File Photo taken on Feb. 22, 2017 shows a warning sign at Okuma near the Fukushima Daiichi nuclear power plant, Fukushima Prefecture, Japan. (Xinhua/Hua Yi)
"Everyone used to call her 'Grandma.' She was one of the sweetest, kindest and most generous people you could ever hope to meet, especially under such appalling circumstances in Fukushima," Kana Fujimoto, a Tokyo-based volunteer recalled, sadly.
The 31-year-old volunteer for the Save Minimisoma Project referred to a senior widow, who she came across, in the project hosting the victims of the massive earthquake and the ensuing tsunami and nuclear disaster on March 11, 2011.
However, "Grandma" has already passed away.
"She had a toothy smile that could warm you from the inside out, words of wisdom that would provide pause for thought in such a time of sheer turbulence and, there was always a handful of candy available to kids, whose lives had also been uprooted and turned upside down," Fujimoto told Xinhua.
The project has run its course providing emergency relief supplies to the thousands who were somewhat unceremoniously dumped into small "temporary shelters" in Fukushima Prefecture comprising rows of camp-like wooden huts, since the disasters took place seven years ago.
A contingent of Tokyo-based volunteers like Fujimoto, joined with local outreach groups and continued their work since then.
In recent times, essentials such as food, fresh water and vegetables were no longer the priority and the majority of those placed in shelters had been moved into regular subsidized accommodation.
For the elderly victims of the disasters, however, the real crisis for them was still unfolding on a daily, weekly and monthly basis, with the ultimate conclusion being the very bleakest imaginable.
Many individuals and families from the hardest hit areas like Miyagi, Iwate and Fukushima, even if they had to do a stint in temporary accommodation, through family and work connections had managed to restart their lives in other parts of the country.
"And while the disasters for many will forever haunt their memories, they're safe in the knowledge that now, life is as normal as it can be and they are fully-functioning members of society," anthropologist and sessional lecturer, Keiko Gono, told Xinhua recently.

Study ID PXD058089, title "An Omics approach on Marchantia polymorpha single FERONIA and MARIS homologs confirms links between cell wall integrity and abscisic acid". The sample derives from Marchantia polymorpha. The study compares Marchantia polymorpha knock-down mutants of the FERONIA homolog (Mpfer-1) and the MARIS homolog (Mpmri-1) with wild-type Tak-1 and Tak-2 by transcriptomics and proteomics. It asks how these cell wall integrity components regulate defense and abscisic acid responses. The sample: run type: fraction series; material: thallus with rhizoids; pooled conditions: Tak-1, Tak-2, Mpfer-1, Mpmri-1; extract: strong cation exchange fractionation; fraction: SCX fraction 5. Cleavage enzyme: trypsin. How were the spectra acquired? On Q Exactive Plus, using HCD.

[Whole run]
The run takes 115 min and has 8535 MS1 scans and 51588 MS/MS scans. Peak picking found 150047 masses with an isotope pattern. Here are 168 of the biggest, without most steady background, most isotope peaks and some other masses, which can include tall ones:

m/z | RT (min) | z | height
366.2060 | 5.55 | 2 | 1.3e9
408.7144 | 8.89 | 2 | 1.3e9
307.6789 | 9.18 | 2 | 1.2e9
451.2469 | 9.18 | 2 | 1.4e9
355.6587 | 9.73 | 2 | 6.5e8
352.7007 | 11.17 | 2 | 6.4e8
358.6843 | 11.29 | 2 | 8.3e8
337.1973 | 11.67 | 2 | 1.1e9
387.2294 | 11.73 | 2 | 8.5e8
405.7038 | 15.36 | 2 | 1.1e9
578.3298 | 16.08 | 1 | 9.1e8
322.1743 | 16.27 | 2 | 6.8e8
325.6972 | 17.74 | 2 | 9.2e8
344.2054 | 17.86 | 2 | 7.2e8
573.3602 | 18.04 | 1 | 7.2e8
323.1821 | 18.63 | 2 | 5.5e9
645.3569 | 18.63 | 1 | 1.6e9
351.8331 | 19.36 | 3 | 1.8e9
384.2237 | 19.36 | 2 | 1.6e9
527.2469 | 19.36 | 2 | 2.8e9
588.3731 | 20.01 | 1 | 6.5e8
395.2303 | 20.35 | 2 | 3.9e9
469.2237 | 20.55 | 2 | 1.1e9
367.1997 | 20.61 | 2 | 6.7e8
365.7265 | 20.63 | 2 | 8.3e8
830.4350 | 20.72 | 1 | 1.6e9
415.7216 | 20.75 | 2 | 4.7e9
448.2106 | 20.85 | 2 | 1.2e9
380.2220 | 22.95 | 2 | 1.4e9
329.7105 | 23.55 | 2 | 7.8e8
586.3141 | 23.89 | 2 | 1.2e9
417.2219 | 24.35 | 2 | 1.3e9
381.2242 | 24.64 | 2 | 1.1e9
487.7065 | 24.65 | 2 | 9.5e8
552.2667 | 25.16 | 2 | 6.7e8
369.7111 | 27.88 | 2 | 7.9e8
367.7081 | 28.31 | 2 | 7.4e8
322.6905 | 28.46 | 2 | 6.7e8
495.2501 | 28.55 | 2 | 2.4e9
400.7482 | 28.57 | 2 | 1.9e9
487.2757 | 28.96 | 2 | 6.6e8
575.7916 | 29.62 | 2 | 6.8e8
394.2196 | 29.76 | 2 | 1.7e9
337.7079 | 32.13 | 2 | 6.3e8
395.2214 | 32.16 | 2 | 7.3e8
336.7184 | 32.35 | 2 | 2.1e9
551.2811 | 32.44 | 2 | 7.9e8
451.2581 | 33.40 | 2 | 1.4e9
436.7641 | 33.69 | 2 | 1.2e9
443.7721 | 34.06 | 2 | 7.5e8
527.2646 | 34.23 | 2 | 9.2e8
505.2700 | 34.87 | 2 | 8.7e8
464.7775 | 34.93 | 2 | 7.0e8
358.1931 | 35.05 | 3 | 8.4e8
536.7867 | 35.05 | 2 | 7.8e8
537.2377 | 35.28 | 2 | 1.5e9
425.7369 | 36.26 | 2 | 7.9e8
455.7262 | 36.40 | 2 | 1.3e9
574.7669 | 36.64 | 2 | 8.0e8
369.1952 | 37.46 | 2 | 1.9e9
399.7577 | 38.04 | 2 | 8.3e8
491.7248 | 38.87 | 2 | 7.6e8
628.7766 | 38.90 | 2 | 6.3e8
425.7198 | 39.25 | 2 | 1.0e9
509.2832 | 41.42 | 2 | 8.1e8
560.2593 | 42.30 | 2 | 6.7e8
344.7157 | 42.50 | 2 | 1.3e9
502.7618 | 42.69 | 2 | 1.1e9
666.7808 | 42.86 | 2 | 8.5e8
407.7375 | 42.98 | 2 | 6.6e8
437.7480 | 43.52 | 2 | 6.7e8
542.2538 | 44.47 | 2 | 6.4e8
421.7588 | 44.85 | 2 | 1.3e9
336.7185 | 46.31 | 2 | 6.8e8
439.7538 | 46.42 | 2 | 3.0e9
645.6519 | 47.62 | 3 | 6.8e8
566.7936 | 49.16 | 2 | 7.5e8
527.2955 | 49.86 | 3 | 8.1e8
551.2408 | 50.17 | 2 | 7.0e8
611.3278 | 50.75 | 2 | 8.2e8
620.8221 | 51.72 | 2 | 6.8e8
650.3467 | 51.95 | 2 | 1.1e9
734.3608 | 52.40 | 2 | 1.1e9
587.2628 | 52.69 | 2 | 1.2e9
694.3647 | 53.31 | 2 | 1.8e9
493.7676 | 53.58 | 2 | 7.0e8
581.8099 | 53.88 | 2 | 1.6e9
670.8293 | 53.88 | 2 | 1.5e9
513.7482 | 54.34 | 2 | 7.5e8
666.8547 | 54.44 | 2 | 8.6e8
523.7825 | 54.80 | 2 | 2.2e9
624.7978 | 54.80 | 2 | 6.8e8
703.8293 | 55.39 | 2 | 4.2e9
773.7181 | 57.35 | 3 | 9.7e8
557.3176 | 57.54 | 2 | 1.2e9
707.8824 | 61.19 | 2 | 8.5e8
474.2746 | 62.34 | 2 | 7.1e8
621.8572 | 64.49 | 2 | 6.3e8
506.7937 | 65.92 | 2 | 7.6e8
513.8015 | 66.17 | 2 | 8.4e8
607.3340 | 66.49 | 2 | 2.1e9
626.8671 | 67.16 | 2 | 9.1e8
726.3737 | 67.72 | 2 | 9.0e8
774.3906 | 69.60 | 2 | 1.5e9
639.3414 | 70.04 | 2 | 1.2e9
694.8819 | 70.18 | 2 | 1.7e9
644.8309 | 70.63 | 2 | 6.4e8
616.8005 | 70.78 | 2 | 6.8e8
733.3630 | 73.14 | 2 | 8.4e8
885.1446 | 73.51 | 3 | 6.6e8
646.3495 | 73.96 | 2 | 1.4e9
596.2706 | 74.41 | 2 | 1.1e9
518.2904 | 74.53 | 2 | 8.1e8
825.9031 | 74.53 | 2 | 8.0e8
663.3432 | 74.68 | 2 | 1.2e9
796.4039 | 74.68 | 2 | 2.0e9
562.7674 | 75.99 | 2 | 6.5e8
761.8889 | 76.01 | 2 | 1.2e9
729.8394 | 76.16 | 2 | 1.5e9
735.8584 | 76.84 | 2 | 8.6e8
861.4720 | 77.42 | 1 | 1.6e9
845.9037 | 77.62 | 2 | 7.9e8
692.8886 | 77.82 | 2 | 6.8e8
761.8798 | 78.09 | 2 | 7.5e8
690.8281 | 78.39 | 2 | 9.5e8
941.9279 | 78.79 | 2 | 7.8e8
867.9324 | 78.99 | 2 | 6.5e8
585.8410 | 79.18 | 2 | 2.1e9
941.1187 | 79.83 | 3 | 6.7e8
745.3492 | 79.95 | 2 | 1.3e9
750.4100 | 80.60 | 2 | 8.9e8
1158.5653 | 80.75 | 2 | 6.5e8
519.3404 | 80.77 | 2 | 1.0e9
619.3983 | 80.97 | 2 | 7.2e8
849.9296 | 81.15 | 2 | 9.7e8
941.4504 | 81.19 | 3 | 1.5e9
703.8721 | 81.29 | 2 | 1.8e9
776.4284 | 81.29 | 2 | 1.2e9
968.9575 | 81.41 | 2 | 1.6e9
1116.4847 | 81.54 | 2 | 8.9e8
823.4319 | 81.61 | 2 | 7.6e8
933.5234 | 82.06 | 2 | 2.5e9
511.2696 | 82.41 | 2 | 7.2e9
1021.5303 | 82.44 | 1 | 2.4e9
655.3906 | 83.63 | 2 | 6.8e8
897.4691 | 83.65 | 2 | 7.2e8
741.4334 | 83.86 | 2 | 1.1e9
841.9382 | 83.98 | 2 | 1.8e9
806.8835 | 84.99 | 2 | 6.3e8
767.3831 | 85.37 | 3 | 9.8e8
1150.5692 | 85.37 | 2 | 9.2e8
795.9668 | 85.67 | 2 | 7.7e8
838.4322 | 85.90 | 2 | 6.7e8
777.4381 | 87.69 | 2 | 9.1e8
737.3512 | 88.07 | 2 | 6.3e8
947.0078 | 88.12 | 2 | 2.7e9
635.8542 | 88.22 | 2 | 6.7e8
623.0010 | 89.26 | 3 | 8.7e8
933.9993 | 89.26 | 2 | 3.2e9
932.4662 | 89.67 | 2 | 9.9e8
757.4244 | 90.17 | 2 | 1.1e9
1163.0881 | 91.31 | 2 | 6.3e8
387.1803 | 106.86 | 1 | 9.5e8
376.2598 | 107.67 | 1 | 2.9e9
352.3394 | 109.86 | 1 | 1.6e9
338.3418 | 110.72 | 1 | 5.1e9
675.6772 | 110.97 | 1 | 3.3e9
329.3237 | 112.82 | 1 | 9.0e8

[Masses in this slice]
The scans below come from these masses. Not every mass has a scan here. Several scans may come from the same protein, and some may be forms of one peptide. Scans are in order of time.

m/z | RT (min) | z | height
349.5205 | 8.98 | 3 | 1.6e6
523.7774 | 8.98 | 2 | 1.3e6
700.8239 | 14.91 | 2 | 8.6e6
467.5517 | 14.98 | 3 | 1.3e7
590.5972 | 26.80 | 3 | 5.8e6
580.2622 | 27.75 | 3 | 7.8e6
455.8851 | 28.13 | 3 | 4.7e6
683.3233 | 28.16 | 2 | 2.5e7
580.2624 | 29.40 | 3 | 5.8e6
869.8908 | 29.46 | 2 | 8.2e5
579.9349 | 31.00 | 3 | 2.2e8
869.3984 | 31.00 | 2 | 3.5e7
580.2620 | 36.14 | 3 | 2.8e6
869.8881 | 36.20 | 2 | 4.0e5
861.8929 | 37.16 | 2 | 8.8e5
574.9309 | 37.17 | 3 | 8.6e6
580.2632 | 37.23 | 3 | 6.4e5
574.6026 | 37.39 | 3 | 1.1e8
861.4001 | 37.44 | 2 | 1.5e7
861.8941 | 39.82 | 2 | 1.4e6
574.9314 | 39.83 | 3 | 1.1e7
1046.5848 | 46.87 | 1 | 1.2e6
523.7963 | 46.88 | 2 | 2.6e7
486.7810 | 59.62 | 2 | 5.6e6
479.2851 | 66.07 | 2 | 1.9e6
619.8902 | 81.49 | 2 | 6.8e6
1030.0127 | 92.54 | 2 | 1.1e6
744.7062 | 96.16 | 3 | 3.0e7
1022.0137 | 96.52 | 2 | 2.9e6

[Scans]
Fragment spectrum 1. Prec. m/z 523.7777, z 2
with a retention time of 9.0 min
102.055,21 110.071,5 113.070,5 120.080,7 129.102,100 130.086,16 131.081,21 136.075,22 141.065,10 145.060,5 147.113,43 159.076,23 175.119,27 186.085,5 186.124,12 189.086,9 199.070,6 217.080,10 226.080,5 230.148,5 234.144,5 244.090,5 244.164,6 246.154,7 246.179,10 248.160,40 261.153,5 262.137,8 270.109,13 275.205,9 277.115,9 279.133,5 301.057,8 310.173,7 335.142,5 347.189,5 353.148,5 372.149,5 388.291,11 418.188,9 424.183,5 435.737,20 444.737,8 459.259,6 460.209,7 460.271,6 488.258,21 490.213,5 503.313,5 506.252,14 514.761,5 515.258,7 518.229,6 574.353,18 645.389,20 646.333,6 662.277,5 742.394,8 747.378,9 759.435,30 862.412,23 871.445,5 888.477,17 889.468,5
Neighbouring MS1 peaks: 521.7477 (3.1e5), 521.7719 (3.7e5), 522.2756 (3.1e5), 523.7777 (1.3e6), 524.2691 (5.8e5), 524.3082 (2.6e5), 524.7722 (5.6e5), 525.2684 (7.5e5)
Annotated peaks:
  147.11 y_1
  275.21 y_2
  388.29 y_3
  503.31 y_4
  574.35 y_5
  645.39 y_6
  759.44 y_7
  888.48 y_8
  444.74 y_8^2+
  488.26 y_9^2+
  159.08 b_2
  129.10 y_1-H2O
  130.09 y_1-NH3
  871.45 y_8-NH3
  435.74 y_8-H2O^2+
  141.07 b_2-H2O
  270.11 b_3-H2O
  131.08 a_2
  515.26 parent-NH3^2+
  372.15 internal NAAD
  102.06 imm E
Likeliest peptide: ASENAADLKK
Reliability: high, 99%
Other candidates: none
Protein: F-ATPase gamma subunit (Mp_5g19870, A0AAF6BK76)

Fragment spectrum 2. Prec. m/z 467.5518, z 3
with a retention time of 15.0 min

"But for the elderly people who did not have the resources or the will, for that matter, to fully leave their hometowns and for some even on a psychological level, it meant they have been permanently displaced albeit physically and/or mentally," Gono explained.
While it is hard to quantify because there is no pathology for "death by isolation," "or death by loneliness," she firmly believes that a staggering number of seniors passed away before their time simply due to a lack of social care, connection and sense of community.
For an 87-year old like "Grandma," for example, to be told that she had no choice but to leave the home she built with her husband, the family farming business, the neighbors and broader community she so fondly associated with, and suddenly find herself in an emergency shelter resembling an internment camp, the psychological effects would be damaging beyond belief.
According to the latest statistics conducted between December and February this year, in the seven years after the earthquake, tsunami and nuclear disaster, only 4 percent said they had recovered their community bonds, while just 15 percent from the hardest-hit areas said they had regained their communities, but only to some extent.
Gono explained that these numbers were probably just the tip of the iceberg, as typically speaking and as per Japanese culture and norms, Japanese seniors would be far less likely to complain about their situation if it meant a trouble to others.